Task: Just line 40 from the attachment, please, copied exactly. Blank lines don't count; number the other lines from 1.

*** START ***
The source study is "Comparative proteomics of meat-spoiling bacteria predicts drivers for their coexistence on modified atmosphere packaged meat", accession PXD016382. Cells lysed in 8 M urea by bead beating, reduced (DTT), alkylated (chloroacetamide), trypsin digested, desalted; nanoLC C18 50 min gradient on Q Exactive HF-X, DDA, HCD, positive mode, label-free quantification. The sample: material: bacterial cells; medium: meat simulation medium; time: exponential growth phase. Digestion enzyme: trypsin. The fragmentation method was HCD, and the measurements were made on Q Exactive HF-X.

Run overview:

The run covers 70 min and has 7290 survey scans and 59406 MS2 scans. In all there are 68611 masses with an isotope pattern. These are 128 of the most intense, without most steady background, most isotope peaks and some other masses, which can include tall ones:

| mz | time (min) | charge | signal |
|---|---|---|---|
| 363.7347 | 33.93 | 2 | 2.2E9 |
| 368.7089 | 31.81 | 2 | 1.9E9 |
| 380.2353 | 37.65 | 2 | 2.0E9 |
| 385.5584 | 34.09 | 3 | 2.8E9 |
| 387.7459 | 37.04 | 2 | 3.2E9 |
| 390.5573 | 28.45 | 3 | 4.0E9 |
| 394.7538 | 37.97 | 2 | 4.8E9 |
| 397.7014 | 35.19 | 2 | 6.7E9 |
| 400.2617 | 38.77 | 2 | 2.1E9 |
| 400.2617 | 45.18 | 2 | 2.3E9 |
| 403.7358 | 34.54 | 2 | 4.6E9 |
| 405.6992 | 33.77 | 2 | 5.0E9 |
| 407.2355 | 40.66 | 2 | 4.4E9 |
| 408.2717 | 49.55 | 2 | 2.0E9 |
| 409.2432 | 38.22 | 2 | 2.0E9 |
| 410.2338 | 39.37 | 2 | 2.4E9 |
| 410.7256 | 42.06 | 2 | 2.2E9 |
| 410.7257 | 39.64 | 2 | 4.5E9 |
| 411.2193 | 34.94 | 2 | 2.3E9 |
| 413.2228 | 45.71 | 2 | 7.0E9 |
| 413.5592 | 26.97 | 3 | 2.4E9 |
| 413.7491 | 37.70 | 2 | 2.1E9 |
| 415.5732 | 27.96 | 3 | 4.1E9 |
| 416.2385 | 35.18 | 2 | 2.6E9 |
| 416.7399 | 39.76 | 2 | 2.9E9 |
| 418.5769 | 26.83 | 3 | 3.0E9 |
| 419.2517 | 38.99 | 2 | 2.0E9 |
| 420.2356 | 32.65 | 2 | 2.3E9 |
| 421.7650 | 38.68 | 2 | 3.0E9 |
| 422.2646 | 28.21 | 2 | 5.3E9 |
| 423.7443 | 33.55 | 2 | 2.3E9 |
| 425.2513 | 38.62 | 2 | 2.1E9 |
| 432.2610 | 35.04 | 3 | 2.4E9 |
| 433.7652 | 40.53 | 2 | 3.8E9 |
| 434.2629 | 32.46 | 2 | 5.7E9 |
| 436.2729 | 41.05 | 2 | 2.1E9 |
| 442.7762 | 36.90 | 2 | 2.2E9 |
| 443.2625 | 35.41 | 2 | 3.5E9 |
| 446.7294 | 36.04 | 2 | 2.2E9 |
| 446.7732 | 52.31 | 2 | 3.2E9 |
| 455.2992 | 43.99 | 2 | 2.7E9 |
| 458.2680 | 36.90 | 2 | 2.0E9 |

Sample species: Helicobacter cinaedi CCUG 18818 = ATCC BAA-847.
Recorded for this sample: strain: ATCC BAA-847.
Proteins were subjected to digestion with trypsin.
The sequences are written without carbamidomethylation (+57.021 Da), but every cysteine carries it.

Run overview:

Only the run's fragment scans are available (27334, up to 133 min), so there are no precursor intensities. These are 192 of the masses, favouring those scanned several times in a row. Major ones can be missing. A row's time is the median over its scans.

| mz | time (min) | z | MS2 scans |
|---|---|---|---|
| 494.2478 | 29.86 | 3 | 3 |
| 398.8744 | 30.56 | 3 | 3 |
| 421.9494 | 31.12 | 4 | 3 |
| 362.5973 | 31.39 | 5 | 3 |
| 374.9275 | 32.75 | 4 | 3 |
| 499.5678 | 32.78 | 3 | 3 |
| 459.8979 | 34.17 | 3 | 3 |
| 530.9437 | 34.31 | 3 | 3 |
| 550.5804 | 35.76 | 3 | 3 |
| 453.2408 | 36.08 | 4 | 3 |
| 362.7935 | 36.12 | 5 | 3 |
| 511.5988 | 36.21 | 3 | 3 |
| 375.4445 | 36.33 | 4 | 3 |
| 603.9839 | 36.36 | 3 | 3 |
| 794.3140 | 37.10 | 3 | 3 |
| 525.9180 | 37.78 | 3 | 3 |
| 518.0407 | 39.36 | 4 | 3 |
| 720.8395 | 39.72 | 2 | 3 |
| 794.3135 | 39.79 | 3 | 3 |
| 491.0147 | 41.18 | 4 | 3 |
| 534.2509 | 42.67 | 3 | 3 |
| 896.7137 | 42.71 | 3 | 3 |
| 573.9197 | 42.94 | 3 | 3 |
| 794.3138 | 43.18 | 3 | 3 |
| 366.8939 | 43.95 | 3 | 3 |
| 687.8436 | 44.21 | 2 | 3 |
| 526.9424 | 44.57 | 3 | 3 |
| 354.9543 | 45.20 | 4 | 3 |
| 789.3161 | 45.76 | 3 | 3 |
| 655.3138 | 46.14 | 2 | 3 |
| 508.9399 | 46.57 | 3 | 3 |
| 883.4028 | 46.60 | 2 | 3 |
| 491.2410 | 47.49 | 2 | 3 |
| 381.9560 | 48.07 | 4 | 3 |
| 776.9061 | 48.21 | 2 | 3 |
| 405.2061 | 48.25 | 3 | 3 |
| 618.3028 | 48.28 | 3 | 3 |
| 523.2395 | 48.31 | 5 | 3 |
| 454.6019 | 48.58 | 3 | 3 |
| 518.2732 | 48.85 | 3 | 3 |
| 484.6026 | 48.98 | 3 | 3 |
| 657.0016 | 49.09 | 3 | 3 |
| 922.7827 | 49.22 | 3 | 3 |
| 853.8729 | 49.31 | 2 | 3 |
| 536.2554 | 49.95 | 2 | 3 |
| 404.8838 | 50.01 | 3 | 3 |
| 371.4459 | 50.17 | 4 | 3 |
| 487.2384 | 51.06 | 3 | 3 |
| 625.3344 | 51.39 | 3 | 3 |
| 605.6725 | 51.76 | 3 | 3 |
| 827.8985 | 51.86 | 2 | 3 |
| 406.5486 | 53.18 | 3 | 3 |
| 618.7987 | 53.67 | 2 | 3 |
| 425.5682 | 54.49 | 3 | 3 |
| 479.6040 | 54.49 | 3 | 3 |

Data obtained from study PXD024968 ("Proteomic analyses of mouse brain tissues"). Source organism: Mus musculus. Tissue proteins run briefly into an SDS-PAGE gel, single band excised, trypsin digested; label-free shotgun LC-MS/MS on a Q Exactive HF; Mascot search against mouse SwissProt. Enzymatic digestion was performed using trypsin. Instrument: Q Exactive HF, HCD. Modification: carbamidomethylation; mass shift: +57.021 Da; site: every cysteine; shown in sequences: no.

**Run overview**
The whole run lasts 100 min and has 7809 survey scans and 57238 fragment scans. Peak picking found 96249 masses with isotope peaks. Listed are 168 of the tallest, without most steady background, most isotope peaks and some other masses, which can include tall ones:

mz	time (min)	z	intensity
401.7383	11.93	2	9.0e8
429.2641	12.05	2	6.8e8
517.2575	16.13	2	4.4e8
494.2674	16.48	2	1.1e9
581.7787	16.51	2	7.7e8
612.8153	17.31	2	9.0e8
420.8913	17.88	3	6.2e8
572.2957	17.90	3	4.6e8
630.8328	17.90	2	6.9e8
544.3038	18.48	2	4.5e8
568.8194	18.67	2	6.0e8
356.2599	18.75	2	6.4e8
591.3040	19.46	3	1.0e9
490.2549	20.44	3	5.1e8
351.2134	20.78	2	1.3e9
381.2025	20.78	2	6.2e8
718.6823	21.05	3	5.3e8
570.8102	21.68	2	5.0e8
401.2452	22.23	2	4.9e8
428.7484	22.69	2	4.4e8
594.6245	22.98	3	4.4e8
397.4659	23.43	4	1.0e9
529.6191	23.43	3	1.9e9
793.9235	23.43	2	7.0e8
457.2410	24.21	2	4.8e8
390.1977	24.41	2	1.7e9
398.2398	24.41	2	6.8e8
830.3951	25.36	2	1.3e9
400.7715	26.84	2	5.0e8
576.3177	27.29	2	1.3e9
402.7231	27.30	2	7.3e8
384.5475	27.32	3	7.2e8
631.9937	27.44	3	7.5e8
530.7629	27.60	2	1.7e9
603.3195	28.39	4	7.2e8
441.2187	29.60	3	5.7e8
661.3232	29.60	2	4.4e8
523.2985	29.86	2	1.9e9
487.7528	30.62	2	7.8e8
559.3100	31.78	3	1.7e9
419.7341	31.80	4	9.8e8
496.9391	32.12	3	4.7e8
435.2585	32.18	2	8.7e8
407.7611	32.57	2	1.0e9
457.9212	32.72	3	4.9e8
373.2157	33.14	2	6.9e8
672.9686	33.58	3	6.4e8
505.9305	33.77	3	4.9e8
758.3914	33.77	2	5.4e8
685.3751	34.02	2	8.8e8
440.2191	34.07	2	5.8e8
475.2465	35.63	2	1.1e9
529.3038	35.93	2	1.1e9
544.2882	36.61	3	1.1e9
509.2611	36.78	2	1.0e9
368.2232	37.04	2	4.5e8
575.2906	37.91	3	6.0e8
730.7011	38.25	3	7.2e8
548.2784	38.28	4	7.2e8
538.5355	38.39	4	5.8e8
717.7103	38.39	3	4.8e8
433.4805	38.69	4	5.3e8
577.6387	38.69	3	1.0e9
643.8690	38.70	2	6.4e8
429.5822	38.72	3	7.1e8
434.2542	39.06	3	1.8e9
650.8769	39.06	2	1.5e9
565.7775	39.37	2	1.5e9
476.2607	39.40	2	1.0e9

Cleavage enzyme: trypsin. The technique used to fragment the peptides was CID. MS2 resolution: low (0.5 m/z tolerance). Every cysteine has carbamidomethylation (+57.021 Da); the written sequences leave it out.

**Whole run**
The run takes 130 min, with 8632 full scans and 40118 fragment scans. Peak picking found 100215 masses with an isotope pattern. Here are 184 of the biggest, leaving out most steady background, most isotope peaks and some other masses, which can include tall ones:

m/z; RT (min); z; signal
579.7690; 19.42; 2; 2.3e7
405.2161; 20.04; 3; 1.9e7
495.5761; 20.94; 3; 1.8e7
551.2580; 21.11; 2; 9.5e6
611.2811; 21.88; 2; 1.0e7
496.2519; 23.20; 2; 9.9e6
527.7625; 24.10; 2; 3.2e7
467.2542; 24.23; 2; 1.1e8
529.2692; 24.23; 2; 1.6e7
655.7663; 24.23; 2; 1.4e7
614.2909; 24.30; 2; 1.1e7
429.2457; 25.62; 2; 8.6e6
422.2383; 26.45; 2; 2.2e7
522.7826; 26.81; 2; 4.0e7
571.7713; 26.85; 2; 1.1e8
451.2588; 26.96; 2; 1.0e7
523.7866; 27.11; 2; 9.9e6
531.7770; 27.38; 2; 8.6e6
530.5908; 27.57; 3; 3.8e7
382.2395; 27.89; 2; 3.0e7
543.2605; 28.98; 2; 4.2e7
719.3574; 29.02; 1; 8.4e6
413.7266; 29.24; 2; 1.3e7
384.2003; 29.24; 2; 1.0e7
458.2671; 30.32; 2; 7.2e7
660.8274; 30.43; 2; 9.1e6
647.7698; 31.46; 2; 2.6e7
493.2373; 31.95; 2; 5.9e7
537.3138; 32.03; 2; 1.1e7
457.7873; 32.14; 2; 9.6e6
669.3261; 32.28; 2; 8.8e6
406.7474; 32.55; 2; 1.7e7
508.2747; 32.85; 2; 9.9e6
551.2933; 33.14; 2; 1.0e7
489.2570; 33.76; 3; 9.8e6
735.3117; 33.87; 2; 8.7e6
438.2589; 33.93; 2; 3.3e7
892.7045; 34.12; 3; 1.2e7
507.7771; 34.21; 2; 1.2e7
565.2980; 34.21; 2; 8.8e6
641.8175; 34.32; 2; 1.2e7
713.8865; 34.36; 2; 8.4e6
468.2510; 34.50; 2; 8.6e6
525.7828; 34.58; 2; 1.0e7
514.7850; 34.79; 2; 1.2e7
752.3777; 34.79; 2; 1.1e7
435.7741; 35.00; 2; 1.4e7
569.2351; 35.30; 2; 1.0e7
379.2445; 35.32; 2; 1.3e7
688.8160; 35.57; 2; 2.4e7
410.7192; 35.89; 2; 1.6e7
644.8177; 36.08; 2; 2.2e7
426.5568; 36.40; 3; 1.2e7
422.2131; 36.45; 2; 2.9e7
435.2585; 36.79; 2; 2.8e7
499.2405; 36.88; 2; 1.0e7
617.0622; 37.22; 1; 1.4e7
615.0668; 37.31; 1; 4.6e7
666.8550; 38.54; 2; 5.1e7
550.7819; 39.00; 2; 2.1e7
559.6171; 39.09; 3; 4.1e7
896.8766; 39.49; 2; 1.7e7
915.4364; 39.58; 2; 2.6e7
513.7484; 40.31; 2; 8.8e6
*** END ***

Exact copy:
| 434.2629 | 32.46 | 2 | 5.7E9 |